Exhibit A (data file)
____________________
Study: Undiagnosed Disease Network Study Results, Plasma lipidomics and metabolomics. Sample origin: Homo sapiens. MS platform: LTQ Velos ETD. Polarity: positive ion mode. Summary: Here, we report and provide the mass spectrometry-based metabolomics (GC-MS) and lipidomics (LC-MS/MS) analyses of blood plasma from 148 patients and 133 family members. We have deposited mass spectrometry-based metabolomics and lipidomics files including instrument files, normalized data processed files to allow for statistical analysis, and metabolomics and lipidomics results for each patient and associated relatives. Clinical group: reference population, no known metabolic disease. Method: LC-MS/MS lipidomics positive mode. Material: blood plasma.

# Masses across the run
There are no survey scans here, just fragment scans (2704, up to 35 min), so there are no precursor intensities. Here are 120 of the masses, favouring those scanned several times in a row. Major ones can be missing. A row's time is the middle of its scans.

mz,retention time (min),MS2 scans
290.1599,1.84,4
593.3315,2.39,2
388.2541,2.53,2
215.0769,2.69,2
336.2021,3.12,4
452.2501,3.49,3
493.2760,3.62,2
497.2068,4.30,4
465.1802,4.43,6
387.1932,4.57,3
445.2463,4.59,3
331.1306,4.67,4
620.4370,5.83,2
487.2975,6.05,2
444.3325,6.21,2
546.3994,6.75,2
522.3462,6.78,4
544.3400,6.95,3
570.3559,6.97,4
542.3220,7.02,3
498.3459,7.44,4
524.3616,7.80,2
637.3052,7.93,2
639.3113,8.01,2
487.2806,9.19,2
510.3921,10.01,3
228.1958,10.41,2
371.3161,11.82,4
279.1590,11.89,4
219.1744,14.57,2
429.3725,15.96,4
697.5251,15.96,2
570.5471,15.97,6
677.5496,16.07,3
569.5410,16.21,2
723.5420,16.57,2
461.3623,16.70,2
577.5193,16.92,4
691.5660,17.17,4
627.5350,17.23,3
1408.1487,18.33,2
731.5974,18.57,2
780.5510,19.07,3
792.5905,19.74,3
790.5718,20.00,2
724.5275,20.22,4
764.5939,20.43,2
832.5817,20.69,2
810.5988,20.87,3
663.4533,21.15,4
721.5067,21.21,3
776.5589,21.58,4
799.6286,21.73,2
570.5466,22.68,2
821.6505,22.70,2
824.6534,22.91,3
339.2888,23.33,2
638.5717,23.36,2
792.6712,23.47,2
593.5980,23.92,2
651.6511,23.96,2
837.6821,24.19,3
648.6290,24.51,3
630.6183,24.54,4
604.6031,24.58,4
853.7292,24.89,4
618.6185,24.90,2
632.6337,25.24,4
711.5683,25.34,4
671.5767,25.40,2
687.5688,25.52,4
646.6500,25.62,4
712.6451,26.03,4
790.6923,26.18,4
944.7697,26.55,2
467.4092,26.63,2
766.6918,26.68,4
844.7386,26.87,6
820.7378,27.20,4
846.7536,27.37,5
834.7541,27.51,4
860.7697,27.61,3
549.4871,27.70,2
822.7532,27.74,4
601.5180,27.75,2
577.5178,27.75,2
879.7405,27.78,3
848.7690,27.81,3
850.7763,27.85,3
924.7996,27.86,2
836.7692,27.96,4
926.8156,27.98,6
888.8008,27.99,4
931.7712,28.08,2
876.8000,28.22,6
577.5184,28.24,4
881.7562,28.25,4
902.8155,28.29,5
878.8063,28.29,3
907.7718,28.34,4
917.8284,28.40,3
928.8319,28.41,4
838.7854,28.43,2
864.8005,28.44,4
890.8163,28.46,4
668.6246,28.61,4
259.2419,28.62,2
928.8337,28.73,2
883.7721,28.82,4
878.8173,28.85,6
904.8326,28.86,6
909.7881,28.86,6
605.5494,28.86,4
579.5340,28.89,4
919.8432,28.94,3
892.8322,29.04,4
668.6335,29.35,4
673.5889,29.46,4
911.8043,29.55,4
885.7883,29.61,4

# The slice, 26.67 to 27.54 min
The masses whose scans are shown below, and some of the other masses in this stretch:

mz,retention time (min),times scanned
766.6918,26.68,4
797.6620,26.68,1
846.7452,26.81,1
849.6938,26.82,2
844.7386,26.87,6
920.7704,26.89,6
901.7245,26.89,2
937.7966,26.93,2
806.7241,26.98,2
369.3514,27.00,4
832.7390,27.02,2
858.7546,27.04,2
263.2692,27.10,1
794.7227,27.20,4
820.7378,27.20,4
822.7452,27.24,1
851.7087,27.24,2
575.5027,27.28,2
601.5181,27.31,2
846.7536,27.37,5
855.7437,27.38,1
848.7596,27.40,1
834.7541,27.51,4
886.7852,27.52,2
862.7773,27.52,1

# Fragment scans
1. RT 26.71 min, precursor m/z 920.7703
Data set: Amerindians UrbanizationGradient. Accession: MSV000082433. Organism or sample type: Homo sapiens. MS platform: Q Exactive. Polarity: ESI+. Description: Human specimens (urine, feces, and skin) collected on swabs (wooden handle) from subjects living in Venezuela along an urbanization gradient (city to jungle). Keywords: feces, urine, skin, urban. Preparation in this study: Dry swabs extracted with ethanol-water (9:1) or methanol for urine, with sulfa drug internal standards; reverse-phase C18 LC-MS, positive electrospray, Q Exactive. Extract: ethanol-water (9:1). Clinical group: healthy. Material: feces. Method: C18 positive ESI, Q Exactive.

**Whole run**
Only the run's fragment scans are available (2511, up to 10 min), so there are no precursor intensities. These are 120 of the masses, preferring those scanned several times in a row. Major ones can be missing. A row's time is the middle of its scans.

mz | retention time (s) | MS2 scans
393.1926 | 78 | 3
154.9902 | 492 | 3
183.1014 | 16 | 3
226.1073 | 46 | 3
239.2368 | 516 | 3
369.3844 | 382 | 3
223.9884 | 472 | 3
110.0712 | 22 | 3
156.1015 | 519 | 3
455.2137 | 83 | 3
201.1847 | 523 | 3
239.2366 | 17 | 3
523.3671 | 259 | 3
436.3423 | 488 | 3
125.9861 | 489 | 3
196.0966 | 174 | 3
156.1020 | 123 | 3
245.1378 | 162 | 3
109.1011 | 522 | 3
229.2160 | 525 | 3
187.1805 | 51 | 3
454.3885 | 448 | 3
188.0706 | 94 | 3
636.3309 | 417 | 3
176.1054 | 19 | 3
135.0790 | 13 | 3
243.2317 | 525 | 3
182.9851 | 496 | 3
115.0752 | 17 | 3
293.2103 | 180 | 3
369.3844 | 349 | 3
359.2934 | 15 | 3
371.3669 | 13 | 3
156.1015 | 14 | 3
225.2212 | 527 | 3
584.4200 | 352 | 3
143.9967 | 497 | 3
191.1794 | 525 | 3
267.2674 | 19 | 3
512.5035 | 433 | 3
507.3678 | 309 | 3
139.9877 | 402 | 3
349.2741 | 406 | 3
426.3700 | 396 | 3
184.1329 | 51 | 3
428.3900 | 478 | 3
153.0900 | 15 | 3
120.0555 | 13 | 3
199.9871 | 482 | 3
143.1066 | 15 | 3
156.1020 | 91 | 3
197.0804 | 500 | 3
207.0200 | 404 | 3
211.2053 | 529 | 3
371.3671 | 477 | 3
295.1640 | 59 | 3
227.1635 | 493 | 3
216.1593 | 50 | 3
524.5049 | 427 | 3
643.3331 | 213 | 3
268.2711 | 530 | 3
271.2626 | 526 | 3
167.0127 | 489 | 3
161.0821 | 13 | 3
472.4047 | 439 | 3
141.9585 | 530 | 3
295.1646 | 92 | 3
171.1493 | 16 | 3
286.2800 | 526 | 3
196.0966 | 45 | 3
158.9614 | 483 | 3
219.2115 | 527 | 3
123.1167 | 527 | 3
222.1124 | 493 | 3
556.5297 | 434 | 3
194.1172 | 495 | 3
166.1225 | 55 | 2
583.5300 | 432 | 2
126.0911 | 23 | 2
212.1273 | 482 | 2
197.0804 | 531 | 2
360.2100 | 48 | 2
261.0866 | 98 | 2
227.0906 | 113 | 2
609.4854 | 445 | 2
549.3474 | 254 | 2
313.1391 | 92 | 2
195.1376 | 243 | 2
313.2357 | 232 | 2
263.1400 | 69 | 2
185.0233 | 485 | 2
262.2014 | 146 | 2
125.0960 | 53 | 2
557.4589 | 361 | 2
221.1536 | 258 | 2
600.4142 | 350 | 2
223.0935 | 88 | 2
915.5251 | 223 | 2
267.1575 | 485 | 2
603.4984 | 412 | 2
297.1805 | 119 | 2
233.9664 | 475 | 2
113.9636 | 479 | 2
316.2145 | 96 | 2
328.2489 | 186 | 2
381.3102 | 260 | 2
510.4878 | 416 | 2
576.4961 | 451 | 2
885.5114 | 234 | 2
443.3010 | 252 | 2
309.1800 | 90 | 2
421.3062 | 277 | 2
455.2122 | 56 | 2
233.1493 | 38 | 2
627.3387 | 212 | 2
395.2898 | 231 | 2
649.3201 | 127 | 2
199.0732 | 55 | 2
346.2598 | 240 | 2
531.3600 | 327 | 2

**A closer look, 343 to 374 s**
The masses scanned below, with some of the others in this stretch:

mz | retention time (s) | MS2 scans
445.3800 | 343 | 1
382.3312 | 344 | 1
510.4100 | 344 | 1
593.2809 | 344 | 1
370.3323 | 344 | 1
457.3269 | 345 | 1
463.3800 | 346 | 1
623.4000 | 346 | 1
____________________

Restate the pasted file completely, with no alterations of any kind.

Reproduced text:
Study: Undiagnosed Disease Network Study Results, Plasma lipidomics and metabolomics. Sample origin: Homo sapiens. MS platform: LTQ Velos ETD. Polarity: positive ion mode. Summary: Here, we report and provide the mass spectrometry-based metabolomics (GC-MS) and lipidomics (LC-MS/MS) analyses of blood plasma from 148 patients and 133 family members. We have deposited mass spectrometry-based metabolomics and lipidomics files including instrument files, normalized data processed files to allow for statistical analysis, and metabolomics and lipidomics results for each patient and associated relatives. Clinical group: reference population, no known metabolic disease. Method: LC-MS/MS lipidomics positive mode. Material: blood plasma.

# Masses across the run
There are no survey scans here, just fragment scans (2704, up to 35 min), so there are no precursor intensities. Here are 120 of the masses, favouring those scanned several times in a row. Major ones can be missing. A row's time is the middle of its scans.

mz,retention time (min),MS2 scans
290.1599,1.84,4
593.3315,2.39,2
388.2541,2.53,2
215.0769,2.69,2
336.2021,3.12,4
452.2501,3.49,3
493.2760,3.62,2
497.2068,4.30,4
465.1802,4.43,6
387.1932,4.57,3
445.2463,4.59,3
331.1306,4.67,4
620.4370,5.83,2
487.2975,6.05,2
444.3325,6.21,2
546.3994,6.75,2
522.3462,6.78,4
544.3400,6.95,3
570.3559,6.97,4
542.3220,7.02,3
498.3459,7.44,4
524.3616,7.80,2
637.3052,7.93,2
639.3113,8.01,2
487.2806,9.19,2
510.3921,10.01,3
228.1958,10.41,2
371.3161,11.82,4
279.1590,11.89,4
219.1744,14.57,2
429.3725,15.96,4
697.5251,15.96,2
570.5471,15.97,6
677.5496,16.07,3
569.5410,16.21,2
723.5420,16.57,2
461.3623,16.70,2
577.5193,16.92,4
691.5660,17.17,4
627.5350,17.23,3
1408.1487,18.33,2
731.5974,18.57,2
780.5510,19.07,3
792.5905,19.74,3
790.5718,20.00,2
724.5275,20.22,4
764.5939,20.43,2
832.5817,20.69,2
810.5988,20.87,3
663.4533,21.15,4
721.5067,21.21,3
776.5589,21.58,4
799.6286,21.73,2
570.5466,22.68,2
821.6505,22.70,2
824.6534,22.91,3
339.2888,23.33,2
638.5717,23.36,2
792.6712,23.47,2
593.5980,23.92,2
651.6511,23.96,2
837.6821,24.19,3
648.6290,24.51,3
630.6183,24.54,4
604.6031,24.58,4
853.7292,24.89,4
618.6185,24.90,2
632.6337,25.24,4
711.5683,25.34,4
671.5767,25.40,2
687.5688,25.52,4
646.6500,25.62,4
712.6451,26.03,4
790.6923,26.18,4
944.7697,26.55,2
467.4092,26.63,2
766.6918,26.68,4
844.7386,26.87,6
820.7378,27.20,4
846.7536,27.37,5
834.7541,27.51,4
860.7697,27.61,3
549.4871,27.70,2
822.7532,27.74,4
601.5180,27.75,2
577.5178,27.75,2
879.7405,27.78,3
848.7690,27.81,3
850.7763,27.85,3
924.7996,27.86,2
836.7692,27.96,4
926.8156,27.98,6
888.8008,27.99,4
931.7712,28.08,2
876.8000,28.22,6
577.5184,28.24,4
881.7562,28.25,4
902.8155,28.29,5
878.8063,28.29,3
907.7718,28.34,4
917.8284,28.40,3
928.8319,28.41,4
838.7854,28.43,2
864.8005,28.44,4
890.8163,28.46,4
668.6246,28.61,4
259.2419,28.62,2
928.8337,28.73,2
883.7721,28.82,4
878.8173,28.85,6
904.8326,28.86,6
909.7881,28.86,6
605.5494,28.86,4
579.5340,28.89,4
919.8432,28.94,3
892.8322,29.04,4
668.6335,29.35,4
673.5889,29.46,4
911.8043,29.55,4
885.7883,29.61,4

# The slice, 26.67 to 27.54 min
The masses whose scans are shown below, and some of the other masses in this stretch:

mz,retention time (min),times scanned
766.6918,26.68,4
797.6620,26.68,1
846.7452,26.81,1
849.6938,26.82,2
844.7386,26.87,6
920.7704,26.89,6
901.7245,26.89,2
937.7966,26.93,2
806.7241,26.98,2
369.3514,27.00,4
832.7390,27.02,2
858.7546,27.04,2
263.2692,27.10,1
794.7227,27.20,4
820.7378,27.20,4
822.7452,27.24,1
851.7087,27.24,2
575.5027,27.28,2
601.5181,27.31,2
846.7536,27.37,5
855.7437,27.38,1
848.7596,27.40,1
834.7541,27.51,4
886.7852,27.52,2
862.7773,27.52,1

# Fragment scans
1. RT 26.71 min, precursor m/z 920.7703
Data set: Amerindians UrbanizationGradient. Accession: MSV000082433. Organism or sample type: Homo sapiens. MS platform: Q Exactive. Polarity: ESI+. Description: Human specimens (urine, feces, and skin) collected on swabs (wooden handle) from subjects living in Venezuela along an urbanization gradient (city to jungle). Keywords: feces, urine, skin, urban. Preparation in this study: Dry swabs extracted with ethanol-water (9:1) or methanol for urine, with sulfa drug internal standards; reverse-phase C18 LC-MS, positive electrospray, Q Exactive. Extract: ethanol-water (9:1). Clinical group: healthy. Material: feces. Method: C18 positive ESI, Q Exactive.

**Whole run**
Only the run's fragment scans are available (2511, up to 10 min), so there are no precursor intensities. These are 120 of the masses, preferring those scanned several times in a row. Major ones can be missing. A row's time is the middle of its scans.

mz | retention time (s) | MS2 scans
393.1926 | 78 | 3
154.9902 | 492 | 3
183.1014 | 16 | 3
226.1073 | 46 | 3
239.2368 | 516 | 3
369.3844 | 382 | 3
223.9884 | 472 | 3
110.0712 | 22 | 3
156.1015 | 519 | 3
455.2137 | 83 | 3
201.1847 | 523 | 3
239.2366 | 17 | 3
523.3671 | 259 | 3
436.3423 | 488 | 3
125.9861 | 489 | 3
196.0966 | 174 | 3
156.1020 | 123 | 3
245.1378 | 162 | 3
109.1011 | 522 | 3
229.2160 | 525 | 3
187.1805 | 51 | 3
454.3885 | 448 | 3
188.0706 | 94 | 3
636.3309 | 417 | 3
176.1054 | 19 | 3
135.0790 | 13 | 3
243.2317 | 525 | 3
182.9851 | 496 | 3
115.0752 | 17 | 3
293.2103 | 180 | 3
369.3844 | 349 | 3
359.2934 | 15 | 3
371.3669 | 13 | 3
156.1015 | 14 | 3
225.2212 | 527 | 3
584.4200 | 352 | 3
143.9967 | 497 | 3
191.1794 | 525 | 3
267.2674 | 19 | 3
512.5035 | 433 | 3
507.3678 | 309 | 3
139.9877 | 402 | 3
349.2741 | 406 | 3
426.3700 | 396 | 3
184.1329 | 51 | 3
428.3900 | 478 | 3
153.0900 | 15 | 3
120.0555 | 13 | 3
199.9871 | 482 | 3
143.1066 | 15 | 3
156.1020 | 91 | 3
197.0804 | 500 | 3
207.0200 | 404 | 3
211.2053 | 529 | 3
371.3671 | 477 | 3
295.1640 | 59 | 3
227.1635 | 493 | 3
216.1593 | 50 | 3
524.5049 | 427 | 3
643.3331 | 213 | 3
268.2711 | 530 | 3
271.2626 | 526 | 3
167.0127 | 489 | 3
161.0821 | 13 | 3
472.4047 | 439 | 3
141.9585 | 530 | 3
295.1646 | 92 | 3
171.1493 | 16 | 3
286.2800 | 526 | 3
196.0966 | 45 | 3
158.9614 | 483 | 3
219.2115 | 527 | 3
123.1167 | 527 | 3
222.1124 | 493 | 3
556.5297 | 434 | 3
194.1172 | 495 | 3
166.1225 | 55 | 2
583.5300 | 432 | 2
126.0911 | 23 | 2
212.1273 | 482 | 2
197.0804 | 531 | 2
360.2100 | 48 | 2
261.0866 | 98 | 2
227.0906 | 113 | 2
609.4854 | 445 | 2
549.3474 | 254 | 2
313.1391 | 92 | 2
195.1376 | 243 | 2
313.2357 | 232 | 2
263.1400 | 69 | 2
185.0233 | 485 | 2
262.2014 | 146 | 2
125.0960 | 53 | 2
557.4589 | 361 | 2
221.1536 | 258 | 2
600.4142 | 350 | 2
223.0935 | 88 | 2
915.5251 | 223 | 2
267.1575 | 485 | 2
603.4984 | 412 | 2
297.1805 | 119 | 2
233.9664 | 475 | 2
113.9636 | 479 | 2
316.2145 | 96 | 2
328.2489 | 186 | 2
381.3102 | 260 | 2
510.4878 | 416 | 2
576.4961 | 451 | 2
885.5114 | 234 | 2
443.3010 | 252 | 2
309.1800 | 90 | 2
421.3062 | 277 | 2
455.2122 | 56 | 2
233.1493 | 38 | 2
627.3387 | 212 | 2
395.2898 | 231 | 2
649.3201 | 127 | 2
199.0732 | 55 | 2
346.2598 | 240 | 2
531.3600 | 327 | 2

**A closer look, 343 to 374 s**
The masses scanned below, with some of the others in this stretch:

mz | retention time (s) | MS2 scans
445.3800 | 343 | 1
382.3312 | 344 | 1
510.4100 | 344 | 1
593.2809 | 344 | 1
370.3323 | 344 | 1
457.3269 | 345 | 1
463.3800 | 346 | 1
623.4000 | 346 | 1